to their new home and she is sad that they have to move. Her father takes
what seems like a wrong turn and they come across a structure with a
in the middle. They all get out and walk through to the other side and
Chihiro's father recognizes it as an old park that has gone under over the
years. They come across another structure with food set out and Chihiro's
parents waste no time in helping themselves to as much food as they can
Chihiro discovers to her horror that her mother and father have turned
pigs and she runs off to try and find help. She encounters a boy named
that takes her into the strange world where spirits and witches habitat
he tells her to find someone named Kamaji and ask for a job. She is looked
down on as a human but she manages to find Kamaji who has eight legs like
spider and he gets her a job. Chihiro works with Lin who is an older
and she shows her what to do and where to sleep. Chihiro helps out
and delivering but at night she sneaks out to talk with Haku who is
her get her parents back and to be able to go home.
Miyazaki has such a broad sense of imagination and this is reflected in his other films like "Princess Mononoke" and "Kiki's Delivery Service" and this film is probably even greater than those two. This film won the Academy Award for Best Animated Feature and it certainly deserved it. One of the joys of watching Miyazaki's films is that you have no idea what so ever has to what will happen next. The characters and events take the viewer on a strange and fantastic voyage that has never been seen before. Yubaba the witch has a giant baby named Boh, Haku turns into a flying dragon and Kamaji has these dustball/spider things carry lumps of coal to a furnace that heats everything. One of the big highlights of this film is the "Stink Spirit" that is this giant glob of river mud and Chihiro helps it get clean. While she does this she helps pull out all the junk (Bicycles, assorted metal, etc..) until we see what this spirit really looks like. This is the type of animated feature that children should view and this is not to knock American animated films but the Japanese concern themselves more with the stories. Children should view films that will enhance they're imagination but unfortunately most of the crap they are forced to watch is usually something that they can guess as to what will happen next. Miyazaki had no plans to make another film but happily he is working on another one! This is a great animated film and it should be recommended viewing for children although adults will love this also.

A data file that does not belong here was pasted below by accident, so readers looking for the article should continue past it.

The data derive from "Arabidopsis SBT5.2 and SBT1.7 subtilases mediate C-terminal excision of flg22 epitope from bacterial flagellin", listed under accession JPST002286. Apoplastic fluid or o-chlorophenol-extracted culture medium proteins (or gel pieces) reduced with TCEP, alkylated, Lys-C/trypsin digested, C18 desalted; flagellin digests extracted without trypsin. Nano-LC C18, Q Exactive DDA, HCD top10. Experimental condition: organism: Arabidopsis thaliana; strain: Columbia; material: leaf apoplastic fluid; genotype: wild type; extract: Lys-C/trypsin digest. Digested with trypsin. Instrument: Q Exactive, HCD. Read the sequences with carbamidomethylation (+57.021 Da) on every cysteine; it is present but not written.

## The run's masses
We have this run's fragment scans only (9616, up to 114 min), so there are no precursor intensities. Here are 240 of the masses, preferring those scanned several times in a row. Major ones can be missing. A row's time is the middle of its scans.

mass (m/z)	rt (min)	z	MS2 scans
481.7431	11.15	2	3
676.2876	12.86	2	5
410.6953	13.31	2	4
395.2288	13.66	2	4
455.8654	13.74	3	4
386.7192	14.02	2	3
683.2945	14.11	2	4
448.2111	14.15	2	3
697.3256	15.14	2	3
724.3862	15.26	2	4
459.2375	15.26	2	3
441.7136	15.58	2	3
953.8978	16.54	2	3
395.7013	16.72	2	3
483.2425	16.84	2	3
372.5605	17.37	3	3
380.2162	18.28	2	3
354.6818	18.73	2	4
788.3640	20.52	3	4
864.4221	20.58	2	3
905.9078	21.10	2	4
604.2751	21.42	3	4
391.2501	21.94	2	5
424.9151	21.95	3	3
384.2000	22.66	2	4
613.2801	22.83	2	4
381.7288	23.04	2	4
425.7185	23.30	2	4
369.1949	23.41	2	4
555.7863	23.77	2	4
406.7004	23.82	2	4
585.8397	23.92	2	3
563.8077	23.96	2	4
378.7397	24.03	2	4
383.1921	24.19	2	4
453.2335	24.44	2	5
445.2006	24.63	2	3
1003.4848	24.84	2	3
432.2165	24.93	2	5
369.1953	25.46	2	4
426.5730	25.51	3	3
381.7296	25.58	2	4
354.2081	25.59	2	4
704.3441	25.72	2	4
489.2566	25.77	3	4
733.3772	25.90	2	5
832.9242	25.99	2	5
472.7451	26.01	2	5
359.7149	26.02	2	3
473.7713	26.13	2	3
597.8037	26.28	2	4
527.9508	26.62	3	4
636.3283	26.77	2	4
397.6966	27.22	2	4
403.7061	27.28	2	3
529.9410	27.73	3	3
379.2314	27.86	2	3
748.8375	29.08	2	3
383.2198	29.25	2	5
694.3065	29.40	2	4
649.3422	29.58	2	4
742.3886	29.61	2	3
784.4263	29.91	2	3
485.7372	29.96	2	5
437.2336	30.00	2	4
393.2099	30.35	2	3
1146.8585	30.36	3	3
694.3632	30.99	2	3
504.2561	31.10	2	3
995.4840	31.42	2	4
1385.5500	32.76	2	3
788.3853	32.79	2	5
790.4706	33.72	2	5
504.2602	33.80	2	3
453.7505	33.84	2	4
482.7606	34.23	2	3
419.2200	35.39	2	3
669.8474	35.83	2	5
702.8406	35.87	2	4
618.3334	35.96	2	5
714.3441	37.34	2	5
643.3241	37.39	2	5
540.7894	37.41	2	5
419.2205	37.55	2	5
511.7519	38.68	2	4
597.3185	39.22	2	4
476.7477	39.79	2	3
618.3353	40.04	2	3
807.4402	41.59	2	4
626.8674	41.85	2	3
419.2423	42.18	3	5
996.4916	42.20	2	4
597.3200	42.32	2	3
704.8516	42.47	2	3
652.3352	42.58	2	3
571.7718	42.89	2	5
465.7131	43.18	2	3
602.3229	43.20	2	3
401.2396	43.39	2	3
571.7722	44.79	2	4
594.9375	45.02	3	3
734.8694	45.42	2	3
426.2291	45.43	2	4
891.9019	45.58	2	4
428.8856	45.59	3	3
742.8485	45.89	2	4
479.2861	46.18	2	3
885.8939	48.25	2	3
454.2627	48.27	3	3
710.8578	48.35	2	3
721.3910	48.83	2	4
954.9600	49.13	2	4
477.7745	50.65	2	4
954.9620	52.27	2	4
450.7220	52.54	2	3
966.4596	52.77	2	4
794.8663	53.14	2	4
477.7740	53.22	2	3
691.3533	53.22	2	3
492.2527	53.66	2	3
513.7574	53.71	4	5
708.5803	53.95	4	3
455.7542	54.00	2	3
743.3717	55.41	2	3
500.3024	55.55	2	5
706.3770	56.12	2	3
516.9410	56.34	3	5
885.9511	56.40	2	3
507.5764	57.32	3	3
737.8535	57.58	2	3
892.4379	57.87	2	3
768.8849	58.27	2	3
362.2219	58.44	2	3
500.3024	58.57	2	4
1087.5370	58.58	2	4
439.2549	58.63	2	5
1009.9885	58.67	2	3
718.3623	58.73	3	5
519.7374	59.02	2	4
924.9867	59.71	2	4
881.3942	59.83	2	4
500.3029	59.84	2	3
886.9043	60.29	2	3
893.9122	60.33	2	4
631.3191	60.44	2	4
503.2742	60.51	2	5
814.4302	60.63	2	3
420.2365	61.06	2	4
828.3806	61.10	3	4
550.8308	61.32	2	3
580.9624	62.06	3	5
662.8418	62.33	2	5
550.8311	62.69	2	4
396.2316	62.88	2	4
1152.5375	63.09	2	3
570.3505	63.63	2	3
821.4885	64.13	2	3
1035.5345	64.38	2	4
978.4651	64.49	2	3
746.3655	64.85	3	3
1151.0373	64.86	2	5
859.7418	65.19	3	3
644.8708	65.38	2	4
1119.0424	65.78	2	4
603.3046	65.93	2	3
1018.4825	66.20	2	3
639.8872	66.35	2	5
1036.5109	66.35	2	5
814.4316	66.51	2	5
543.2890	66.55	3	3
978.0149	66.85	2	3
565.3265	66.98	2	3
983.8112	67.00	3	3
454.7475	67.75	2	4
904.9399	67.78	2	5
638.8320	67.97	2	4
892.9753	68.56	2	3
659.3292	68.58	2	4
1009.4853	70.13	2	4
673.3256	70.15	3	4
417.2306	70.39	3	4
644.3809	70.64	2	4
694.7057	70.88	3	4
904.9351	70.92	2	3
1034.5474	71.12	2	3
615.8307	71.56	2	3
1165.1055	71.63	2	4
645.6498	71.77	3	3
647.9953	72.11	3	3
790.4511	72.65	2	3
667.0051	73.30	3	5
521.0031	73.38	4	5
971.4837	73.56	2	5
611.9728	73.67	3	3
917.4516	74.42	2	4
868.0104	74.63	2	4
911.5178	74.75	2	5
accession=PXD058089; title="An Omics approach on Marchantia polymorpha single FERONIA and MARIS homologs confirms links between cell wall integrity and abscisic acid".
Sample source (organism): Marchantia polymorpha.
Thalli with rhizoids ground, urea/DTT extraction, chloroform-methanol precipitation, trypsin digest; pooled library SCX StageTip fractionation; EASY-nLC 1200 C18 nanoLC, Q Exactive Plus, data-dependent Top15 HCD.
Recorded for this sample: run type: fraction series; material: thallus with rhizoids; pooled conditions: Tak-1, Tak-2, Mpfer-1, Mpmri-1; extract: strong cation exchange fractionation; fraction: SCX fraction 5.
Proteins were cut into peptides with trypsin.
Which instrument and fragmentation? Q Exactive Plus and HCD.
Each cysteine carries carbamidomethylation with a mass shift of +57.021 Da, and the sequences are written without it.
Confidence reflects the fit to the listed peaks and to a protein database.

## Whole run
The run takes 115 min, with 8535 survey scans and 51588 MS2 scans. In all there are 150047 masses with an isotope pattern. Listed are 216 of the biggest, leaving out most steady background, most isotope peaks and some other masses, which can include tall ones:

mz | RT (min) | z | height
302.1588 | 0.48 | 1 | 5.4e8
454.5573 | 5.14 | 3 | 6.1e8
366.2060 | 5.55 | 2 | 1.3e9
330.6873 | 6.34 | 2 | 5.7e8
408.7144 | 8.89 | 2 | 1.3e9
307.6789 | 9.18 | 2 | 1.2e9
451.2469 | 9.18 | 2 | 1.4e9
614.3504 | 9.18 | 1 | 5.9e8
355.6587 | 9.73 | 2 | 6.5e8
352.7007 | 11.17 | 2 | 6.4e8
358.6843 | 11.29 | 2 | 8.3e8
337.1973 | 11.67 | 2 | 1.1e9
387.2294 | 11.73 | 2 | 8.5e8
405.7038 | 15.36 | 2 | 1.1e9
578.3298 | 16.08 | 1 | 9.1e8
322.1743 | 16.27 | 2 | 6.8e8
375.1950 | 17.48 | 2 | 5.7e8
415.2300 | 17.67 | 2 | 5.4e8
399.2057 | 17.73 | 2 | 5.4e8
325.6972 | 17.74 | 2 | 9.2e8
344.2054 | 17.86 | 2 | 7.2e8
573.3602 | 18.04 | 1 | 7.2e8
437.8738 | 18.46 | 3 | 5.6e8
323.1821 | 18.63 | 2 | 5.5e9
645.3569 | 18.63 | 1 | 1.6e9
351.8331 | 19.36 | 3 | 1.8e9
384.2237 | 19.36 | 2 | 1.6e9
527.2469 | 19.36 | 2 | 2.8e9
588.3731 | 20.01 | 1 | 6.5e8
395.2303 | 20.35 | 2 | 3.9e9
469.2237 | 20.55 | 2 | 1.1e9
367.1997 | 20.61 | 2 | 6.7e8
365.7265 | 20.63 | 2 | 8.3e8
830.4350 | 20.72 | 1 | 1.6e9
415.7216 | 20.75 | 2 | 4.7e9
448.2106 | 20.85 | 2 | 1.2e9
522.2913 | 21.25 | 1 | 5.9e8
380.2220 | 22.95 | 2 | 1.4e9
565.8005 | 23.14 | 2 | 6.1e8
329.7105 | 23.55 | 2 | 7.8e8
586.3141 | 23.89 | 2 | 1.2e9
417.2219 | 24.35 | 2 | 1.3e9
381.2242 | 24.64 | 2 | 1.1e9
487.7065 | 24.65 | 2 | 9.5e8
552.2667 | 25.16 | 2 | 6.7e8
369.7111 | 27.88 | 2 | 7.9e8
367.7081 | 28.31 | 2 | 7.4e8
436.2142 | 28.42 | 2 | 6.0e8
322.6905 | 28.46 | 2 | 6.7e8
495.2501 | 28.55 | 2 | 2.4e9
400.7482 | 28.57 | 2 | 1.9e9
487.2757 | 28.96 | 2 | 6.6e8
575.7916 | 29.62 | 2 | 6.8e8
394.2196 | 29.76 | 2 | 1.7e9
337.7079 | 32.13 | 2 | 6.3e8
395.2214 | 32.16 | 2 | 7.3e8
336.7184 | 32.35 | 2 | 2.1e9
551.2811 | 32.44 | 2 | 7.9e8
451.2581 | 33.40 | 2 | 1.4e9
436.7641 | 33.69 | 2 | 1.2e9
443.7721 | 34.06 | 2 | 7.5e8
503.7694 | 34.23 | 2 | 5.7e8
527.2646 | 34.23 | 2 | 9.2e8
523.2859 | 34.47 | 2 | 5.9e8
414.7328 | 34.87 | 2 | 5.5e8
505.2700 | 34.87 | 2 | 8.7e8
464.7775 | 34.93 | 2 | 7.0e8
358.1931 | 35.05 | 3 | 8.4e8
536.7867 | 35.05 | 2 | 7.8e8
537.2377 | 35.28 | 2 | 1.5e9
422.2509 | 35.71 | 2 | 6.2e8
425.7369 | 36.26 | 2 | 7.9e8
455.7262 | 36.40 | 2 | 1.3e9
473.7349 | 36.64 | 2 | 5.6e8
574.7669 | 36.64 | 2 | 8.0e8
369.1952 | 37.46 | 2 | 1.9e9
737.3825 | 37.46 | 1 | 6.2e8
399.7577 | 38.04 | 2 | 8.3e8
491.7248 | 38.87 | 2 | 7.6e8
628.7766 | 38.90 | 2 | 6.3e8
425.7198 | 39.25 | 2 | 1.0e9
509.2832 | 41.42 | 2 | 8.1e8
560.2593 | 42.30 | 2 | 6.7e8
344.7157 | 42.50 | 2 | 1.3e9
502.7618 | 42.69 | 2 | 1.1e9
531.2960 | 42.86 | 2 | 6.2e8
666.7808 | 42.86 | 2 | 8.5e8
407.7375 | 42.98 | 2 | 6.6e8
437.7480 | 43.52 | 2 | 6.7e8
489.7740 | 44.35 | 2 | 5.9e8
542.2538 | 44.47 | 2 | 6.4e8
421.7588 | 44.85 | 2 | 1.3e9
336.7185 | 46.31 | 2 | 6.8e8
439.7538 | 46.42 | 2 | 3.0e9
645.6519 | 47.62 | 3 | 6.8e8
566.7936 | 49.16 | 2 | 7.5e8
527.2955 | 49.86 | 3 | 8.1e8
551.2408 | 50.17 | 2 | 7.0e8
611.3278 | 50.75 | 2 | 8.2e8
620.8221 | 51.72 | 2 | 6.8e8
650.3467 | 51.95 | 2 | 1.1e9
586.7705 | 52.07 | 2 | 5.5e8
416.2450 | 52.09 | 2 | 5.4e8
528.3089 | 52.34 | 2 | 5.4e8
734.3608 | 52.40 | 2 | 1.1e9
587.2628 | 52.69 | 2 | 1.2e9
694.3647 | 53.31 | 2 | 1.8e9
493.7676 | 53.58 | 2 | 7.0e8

Wow, what a great movie. I was a bit sceptical. A cartoon. But this one
much further. A animated movie with depth. You can see that human
goes beyond cultural borders.
Such a basic story, with emotional peaks and phylosophic deeps.
A movie which will make you think who you are and what you are doing here.
Once again, Studio Ghibli has not failed to please --winner of countless
merits from New York to Tokyo, Sen to Chihiro no Kamikakushi, or Spirited
Away, is a visual joyride, breathtaking in its imagination, and
in its story.
Not unlike Alice in Wonderland or the Wizard of Oz in its own ways, Spirited Away is something of a fairy-tale about a young girl called Sen who is mysteriously transported into the world of the Gods. In fact, the translation of the original Japanese title means 'Sen and the Mysterious Dissaperance of Chihiro'. Sen's journey is what Americans would refer to as an unconventional look at a classic fairytale, and what the Japanese refer to as a spectacular view at history and religion. It is, indeed, both simultaneously.
I enjoyed the movie for its innovation, its humor, and the sheer brilliance and color of its art. As an artist, I certainly appreciate the ornate animation --from pants zippers to antique vases, no detail is neglected, no scene overlooked. The music, composed by Jo Hisaishi, is heartfelt and expressive. If I watched it for one detail in the entire movie alone, it would still be just as entertaining.
Spirited Away cannot be overlooked as 'just another anime'. It is animated poetry, history, religion, comedy and magic in an hour and twenty-five minutes.
Take your kids, take your parents, take your dog for God's sake! It's an amazing film that has lived on in my heart and will continue to do so for years to come.